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ACCC Needs More Time To Ponder Over Australian Apple Pay Boycott

by on August 19, 2016

The battle between Apple and the major Australian banks is far from over. Even though the institutions do their best to prevent customers from using Apple Pay, the technology giant is not making things easy. The Australian competition watchdog is currently reviewing the submissions made by the parties, but a decision will not be made anytime soon.

NFC payments are a topic of significant debate in Australia. Three of the country’s four major banks want consumers to use their proprietary apps. In a way, the are actively boycotting the future success of Apple Pay in Australia. But that idea is not going according to plan, as they applied for a collective bargaining agreement with Apple. NFC access will not be exclusive to either party, and some level of collaboration will be required.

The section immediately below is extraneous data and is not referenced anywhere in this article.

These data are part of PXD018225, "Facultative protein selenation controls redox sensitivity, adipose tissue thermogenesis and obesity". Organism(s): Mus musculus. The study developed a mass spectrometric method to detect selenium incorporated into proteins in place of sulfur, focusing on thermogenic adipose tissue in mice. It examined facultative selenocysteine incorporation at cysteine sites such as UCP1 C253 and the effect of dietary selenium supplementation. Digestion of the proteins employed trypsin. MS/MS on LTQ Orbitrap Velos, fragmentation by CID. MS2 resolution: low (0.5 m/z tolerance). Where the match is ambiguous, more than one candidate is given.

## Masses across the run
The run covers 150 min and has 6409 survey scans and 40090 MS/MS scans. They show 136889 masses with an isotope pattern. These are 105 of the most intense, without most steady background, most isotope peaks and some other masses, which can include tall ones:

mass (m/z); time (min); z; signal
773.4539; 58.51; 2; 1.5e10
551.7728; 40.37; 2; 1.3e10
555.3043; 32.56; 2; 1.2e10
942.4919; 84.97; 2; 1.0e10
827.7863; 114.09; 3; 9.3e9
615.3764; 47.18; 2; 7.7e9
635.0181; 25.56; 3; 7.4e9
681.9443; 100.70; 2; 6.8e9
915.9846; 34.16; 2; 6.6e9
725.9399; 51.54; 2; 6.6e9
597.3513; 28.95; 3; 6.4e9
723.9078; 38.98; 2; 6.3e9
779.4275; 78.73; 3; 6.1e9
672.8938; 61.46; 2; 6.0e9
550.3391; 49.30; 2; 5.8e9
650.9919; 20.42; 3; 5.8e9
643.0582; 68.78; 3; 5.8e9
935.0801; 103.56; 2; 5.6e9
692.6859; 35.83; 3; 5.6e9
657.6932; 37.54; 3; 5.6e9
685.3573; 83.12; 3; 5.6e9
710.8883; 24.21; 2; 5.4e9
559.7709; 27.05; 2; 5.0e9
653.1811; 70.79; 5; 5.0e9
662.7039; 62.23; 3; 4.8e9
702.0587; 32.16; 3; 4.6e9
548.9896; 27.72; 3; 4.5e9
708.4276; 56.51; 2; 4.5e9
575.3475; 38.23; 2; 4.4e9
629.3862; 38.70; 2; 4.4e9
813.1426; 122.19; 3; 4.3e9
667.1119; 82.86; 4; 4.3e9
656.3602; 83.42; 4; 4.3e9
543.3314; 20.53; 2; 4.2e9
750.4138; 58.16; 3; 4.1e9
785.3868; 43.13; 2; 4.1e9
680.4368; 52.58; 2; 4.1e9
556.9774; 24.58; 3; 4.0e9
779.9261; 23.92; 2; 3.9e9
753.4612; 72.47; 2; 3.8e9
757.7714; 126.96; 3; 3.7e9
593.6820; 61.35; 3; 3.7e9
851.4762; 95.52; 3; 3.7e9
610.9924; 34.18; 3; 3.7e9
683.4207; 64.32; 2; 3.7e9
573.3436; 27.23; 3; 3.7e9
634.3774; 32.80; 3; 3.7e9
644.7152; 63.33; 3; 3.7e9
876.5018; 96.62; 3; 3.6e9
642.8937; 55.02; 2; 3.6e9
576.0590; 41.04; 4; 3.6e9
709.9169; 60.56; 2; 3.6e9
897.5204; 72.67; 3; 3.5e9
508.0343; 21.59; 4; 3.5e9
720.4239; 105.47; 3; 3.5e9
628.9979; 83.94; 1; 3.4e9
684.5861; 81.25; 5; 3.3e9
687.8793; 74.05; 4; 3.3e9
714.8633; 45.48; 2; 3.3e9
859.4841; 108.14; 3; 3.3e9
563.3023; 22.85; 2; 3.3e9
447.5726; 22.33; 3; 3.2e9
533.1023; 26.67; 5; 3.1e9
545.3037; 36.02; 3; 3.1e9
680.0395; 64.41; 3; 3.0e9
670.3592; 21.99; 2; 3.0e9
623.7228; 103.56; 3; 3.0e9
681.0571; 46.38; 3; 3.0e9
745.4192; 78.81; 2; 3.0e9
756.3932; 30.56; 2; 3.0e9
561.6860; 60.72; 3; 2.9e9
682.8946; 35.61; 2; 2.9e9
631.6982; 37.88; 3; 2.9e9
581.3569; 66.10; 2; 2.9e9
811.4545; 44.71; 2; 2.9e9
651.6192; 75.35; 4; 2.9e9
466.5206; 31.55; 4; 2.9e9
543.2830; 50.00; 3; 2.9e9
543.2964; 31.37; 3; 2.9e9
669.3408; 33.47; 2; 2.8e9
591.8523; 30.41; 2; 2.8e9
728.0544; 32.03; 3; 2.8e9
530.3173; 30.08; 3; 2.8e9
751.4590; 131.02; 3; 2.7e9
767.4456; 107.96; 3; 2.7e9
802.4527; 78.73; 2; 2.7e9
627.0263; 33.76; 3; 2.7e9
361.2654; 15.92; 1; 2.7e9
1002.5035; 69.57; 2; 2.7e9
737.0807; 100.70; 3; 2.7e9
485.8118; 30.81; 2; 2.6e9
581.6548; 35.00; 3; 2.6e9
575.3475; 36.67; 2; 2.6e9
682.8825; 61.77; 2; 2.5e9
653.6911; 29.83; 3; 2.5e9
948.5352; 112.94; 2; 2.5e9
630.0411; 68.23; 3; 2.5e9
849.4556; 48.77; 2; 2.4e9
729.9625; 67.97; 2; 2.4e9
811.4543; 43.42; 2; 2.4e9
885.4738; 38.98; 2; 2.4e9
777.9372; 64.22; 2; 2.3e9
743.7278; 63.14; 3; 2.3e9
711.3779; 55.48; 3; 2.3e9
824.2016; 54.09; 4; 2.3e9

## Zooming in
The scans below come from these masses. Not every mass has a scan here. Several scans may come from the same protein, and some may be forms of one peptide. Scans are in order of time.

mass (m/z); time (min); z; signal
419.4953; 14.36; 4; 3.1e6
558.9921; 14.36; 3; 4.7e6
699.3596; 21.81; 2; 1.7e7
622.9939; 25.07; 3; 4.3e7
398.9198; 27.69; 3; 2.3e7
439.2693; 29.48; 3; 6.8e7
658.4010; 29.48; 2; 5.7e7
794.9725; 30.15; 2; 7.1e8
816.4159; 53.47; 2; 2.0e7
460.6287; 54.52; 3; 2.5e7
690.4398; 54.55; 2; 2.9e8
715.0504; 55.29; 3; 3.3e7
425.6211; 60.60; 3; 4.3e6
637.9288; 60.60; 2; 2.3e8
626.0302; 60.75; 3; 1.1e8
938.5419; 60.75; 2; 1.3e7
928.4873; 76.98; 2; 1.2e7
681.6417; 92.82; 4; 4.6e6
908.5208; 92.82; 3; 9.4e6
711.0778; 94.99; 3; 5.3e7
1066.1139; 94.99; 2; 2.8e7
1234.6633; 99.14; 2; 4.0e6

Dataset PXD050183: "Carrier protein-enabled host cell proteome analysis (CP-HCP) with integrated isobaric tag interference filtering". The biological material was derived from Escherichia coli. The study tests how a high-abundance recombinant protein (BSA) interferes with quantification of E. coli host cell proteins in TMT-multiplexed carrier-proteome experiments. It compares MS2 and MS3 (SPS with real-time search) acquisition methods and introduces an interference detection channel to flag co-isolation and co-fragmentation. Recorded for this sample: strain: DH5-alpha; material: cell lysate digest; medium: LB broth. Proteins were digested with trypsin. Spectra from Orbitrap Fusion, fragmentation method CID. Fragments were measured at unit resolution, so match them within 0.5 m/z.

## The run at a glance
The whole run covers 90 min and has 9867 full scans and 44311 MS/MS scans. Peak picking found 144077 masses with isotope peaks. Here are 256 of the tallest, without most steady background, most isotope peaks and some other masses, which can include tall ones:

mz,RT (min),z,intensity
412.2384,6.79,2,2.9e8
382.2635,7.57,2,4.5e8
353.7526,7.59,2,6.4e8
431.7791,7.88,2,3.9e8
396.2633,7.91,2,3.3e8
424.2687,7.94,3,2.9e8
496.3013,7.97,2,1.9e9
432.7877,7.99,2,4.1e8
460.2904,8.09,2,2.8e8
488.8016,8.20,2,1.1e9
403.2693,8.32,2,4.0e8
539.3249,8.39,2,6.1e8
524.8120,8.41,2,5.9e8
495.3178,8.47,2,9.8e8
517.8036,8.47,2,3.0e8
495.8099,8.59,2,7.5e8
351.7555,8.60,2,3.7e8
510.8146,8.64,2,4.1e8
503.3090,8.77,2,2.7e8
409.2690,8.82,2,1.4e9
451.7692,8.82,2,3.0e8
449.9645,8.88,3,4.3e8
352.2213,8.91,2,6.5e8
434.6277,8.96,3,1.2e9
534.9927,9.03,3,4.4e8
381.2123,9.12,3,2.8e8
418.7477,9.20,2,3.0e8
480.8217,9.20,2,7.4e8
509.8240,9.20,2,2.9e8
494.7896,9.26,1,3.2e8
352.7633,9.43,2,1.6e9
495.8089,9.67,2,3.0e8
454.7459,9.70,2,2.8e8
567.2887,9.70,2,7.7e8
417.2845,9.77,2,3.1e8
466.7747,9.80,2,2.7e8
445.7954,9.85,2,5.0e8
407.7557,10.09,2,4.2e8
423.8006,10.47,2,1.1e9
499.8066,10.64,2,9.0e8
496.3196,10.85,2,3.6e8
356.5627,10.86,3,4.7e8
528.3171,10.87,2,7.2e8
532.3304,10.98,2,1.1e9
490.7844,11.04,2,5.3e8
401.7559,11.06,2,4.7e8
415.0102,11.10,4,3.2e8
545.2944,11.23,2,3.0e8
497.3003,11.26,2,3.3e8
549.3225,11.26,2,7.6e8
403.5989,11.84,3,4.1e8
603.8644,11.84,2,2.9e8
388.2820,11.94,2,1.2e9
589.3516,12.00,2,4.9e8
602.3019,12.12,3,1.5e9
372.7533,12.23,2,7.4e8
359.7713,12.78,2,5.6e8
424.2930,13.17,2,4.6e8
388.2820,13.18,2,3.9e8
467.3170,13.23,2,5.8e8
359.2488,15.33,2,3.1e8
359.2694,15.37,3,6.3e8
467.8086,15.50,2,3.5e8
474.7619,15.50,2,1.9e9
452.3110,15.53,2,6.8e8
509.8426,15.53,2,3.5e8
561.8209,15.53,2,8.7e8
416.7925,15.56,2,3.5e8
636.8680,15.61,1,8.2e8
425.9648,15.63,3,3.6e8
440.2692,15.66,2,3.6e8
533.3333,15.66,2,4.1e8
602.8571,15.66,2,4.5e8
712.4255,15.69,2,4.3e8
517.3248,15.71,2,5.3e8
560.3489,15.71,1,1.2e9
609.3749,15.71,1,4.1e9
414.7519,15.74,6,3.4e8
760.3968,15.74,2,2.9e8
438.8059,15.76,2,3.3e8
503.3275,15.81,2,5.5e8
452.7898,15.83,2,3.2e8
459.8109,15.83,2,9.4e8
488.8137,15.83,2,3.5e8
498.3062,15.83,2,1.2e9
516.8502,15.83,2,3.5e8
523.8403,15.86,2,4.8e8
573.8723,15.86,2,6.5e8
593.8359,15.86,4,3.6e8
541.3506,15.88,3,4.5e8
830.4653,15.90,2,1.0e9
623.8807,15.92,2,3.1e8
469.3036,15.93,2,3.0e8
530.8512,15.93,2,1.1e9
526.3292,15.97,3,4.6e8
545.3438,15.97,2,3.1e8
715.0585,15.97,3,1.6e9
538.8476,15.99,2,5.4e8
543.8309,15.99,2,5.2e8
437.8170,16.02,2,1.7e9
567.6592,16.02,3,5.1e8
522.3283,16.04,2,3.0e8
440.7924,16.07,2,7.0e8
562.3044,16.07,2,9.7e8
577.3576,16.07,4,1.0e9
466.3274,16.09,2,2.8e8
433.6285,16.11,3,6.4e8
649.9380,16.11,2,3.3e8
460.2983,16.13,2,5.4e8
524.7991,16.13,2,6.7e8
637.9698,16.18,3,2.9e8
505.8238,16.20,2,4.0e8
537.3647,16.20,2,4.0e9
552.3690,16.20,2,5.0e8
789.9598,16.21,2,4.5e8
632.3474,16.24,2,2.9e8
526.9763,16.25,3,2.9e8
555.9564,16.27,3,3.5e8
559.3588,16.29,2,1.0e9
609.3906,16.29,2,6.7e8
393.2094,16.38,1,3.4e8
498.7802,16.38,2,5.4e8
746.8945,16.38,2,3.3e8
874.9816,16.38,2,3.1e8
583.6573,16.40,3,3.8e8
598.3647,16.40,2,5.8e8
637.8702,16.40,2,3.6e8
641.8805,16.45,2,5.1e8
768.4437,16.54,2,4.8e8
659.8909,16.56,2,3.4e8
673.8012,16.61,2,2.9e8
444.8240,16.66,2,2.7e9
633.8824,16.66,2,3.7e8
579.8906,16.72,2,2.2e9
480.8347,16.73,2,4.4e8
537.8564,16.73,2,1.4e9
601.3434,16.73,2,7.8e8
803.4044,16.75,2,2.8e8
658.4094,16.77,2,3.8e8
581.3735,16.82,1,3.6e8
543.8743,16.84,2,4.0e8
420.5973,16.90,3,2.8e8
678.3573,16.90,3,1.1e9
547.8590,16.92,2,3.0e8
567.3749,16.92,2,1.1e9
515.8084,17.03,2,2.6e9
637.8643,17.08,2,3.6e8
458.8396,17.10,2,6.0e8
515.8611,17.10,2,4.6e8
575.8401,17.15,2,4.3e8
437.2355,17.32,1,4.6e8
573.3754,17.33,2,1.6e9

Apple Wins The First Battle In A Long War

This is good news for the technology giant, who wants nothing more than work together with these banks. Commonwealth Bank of Australia, Westpac, and National Australia Bank are not all too happy about this scenario, though. Together with Bendigo and Adelaide Bank, these three institutions wanted to boycott Apple Pay. Moreover, they want to prevent any third-party NFC payment provider from gaining any traction in the country.

The Australian competition watchdog stated the following:

“The ACCC has considered interim authorisation within a short timeframe at the request of the applicants. However, given the complexity of the issues and the limited time available, the ACCC has decided not to grant interim authorisation at this time. The ACCC requires more time to consult and consider the views of industry, consumers, and other interested parties.”

Competition in the payments market is good for both retailers and consumers. Banks colluding to boycott payment solutions they cannot control may come to bite them in the rear. Apple pay is a significant “threat” regarding market share, but competition should not be harmed in the process.

It will take a few more weeks, if not months until the ACCC comes to a decision. A tentative draft decision is expected by October 2016. Do keep in mind that ruling may not be the official “verdict” regarding this matter, though. No interim authorisation has been granted to either party for the time being.

Header image courtesy of Shutterstock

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